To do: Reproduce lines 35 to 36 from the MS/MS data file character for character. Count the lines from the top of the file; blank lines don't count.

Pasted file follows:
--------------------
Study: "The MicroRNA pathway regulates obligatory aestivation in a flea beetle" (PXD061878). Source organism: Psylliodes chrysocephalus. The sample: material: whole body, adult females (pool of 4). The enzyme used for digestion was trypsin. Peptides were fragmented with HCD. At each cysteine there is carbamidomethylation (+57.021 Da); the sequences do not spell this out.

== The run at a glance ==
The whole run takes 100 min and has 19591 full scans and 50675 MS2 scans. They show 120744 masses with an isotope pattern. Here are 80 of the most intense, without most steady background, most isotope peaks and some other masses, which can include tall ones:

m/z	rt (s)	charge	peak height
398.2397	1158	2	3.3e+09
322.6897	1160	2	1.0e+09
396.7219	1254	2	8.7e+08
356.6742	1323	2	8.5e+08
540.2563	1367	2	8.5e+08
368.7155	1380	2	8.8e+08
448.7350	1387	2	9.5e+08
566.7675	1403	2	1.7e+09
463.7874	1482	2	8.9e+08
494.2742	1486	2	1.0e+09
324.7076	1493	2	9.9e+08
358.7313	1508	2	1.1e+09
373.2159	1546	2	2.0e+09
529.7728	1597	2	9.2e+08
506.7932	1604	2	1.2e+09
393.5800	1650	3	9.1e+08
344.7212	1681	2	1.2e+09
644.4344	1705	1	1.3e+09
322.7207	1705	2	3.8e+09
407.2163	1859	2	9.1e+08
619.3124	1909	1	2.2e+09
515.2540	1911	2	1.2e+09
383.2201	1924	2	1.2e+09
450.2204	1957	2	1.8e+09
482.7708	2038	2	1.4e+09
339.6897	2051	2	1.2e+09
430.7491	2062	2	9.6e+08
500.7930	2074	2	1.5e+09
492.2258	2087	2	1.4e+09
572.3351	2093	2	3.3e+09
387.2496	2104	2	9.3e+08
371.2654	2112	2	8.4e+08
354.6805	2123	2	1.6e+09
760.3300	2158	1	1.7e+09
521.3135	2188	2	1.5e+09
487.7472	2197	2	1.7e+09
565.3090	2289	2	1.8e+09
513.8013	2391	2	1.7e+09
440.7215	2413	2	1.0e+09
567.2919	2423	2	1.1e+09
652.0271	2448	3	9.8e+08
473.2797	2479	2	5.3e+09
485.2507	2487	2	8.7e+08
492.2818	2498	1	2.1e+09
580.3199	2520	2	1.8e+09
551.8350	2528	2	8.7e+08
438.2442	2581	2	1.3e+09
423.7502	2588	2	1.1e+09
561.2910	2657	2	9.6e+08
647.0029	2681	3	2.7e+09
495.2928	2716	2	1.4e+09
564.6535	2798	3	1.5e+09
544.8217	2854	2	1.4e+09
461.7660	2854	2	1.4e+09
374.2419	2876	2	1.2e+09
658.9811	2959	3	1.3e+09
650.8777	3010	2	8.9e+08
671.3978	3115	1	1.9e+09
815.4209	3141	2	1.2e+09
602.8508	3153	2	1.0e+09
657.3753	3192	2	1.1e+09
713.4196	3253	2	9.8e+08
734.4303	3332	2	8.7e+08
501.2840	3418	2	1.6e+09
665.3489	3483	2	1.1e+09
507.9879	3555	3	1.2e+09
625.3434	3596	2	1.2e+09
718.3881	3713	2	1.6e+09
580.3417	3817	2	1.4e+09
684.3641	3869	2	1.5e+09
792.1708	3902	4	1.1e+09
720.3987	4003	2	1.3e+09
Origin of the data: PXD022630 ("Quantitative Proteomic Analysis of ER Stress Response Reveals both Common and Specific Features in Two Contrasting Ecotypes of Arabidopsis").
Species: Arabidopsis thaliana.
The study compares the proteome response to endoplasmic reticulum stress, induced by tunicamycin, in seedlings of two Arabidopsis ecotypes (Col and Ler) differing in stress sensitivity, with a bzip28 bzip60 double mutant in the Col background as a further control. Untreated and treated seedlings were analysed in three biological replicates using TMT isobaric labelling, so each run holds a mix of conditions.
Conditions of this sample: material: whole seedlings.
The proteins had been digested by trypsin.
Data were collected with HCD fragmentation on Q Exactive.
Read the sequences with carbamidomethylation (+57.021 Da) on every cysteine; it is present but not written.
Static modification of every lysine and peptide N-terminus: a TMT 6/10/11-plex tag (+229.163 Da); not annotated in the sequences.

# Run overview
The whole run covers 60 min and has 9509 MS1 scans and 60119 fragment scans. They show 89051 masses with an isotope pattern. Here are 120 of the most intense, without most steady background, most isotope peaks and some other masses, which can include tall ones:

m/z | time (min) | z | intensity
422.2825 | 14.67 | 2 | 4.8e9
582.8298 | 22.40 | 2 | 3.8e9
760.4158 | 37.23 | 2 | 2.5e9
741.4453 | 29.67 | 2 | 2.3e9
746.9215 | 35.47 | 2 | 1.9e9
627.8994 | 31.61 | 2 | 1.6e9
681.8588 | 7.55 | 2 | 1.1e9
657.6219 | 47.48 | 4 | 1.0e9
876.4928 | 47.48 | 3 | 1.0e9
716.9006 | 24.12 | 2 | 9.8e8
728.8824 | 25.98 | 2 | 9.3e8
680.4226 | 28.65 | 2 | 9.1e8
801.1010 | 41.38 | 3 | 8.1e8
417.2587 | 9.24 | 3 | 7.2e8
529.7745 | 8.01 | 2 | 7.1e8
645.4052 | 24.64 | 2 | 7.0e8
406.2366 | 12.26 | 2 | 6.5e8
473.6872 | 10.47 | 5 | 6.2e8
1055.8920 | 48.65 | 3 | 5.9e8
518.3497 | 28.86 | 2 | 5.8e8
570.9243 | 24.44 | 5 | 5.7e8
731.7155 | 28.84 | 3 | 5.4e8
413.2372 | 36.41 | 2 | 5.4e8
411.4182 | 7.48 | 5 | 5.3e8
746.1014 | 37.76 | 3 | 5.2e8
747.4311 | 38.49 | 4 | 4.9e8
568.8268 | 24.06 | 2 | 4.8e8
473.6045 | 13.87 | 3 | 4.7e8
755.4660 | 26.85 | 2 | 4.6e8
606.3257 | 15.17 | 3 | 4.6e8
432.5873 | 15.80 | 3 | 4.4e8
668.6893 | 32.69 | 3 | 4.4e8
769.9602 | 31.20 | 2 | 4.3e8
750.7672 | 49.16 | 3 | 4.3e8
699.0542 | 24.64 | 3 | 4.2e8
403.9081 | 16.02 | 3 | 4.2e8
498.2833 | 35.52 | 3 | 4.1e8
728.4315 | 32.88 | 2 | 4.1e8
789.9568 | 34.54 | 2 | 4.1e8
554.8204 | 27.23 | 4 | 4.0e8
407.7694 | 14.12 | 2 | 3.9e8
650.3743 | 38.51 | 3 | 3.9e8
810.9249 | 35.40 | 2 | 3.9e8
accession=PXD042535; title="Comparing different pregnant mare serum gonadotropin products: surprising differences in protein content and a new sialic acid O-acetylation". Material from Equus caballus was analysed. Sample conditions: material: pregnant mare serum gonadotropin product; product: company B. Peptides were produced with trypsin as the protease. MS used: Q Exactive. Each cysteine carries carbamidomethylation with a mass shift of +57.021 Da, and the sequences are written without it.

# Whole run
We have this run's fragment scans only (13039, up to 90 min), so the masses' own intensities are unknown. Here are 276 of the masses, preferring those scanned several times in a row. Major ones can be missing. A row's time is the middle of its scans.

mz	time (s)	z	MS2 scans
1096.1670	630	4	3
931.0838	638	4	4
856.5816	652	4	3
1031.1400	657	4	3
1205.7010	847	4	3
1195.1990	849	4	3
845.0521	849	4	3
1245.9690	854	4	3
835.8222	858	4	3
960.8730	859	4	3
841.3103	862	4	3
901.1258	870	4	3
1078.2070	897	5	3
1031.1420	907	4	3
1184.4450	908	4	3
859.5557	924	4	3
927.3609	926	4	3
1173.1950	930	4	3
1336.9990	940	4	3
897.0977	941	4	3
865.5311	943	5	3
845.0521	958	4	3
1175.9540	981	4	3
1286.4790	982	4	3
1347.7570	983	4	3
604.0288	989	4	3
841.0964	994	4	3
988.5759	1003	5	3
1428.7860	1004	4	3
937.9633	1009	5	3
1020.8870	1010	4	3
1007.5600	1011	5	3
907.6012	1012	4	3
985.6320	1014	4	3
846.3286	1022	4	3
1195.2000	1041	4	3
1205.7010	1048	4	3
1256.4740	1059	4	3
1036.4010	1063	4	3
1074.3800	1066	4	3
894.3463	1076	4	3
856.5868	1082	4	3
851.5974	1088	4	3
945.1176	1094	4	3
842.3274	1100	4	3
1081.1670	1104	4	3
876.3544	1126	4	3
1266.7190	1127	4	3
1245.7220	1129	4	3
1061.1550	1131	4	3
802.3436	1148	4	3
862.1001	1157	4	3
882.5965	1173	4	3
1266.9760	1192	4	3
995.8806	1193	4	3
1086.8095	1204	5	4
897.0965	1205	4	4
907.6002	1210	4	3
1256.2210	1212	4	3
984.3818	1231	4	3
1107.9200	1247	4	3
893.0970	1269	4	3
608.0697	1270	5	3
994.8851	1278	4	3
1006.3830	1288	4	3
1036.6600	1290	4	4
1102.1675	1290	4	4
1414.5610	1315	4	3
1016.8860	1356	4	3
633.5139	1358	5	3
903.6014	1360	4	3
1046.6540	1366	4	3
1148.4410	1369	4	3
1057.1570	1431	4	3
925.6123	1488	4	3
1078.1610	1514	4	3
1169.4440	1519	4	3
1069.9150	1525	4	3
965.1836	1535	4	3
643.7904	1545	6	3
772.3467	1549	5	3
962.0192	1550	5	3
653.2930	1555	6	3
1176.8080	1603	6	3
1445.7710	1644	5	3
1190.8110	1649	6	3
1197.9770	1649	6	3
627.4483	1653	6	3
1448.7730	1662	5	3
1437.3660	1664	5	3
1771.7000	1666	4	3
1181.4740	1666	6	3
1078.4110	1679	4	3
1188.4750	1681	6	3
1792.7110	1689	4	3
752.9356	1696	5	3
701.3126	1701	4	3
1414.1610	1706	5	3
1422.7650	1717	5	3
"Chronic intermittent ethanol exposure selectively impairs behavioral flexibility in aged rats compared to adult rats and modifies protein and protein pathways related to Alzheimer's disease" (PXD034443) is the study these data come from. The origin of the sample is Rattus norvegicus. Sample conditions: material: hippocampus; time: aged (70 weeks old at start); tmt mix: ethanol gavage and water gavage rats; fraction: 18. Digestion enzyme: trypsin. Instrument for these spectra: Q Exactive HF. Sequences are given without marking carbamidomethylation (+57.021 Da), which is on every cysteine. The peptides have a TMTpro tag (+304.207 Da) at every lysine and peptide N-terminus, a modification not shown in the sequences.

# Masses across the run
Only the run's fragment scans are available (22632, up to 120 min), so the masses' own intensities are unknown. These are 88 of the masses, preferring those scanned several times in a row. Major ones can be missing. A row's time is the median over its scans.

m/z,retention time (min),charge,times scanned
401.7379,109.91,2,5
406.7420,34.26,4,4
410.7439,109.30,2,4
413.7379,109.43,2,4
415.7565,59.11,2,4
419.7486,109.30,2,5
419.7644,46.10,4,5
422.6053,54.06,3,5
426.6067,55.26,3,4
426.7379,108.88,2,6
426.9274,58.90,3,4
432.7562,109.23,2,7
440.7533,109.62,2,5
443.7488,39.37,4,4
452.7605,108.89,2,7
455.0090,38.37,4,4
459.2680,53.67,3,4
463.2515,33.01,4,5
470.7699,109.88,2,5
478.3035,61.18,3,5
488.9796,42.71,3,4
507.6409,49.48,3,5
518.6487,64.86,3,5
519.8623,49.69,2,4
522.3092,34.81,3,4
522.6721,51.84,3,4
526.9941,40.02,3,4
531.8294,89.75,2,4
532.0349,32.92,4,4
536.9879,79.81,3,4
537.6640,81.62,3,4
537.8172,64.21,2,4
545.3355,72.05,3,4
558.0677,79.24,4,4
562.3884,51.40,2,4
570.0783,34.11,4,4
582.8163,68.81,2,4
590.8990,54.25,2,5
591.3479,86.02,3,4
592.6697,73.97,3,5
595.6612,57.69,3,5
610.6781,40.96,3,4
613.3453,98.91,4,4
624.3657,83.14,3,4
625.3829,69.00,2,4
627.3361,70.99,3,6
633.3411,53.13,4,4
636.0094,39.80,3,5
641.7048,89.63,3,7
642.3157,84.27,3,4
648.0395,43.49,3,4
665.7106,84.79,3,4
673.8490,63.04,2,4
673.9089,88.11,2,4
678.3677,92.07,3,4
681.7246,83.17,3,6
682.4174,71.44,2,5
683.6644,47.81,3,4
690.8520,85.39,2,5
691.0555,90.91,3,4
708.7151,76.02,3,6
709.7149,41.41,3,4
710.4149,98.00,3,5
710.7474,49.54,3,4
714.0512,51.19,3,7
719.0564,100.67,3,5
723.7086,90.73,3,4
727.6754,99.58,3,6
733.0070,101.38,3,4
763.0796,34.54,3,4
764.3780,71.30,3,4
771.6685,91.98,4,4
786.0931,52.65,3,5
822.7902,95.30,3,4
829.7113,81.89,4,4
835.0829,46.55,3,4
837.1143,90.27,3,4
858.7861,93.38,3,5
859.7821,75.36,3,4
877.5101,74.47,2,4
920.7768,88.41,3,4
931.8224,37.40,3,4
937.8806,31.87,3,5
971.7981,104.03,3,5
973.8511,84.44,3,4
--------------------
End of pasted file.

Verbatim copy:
387.2496	2104	2	9.3e+08
371.2654	2112	2	8.4e+08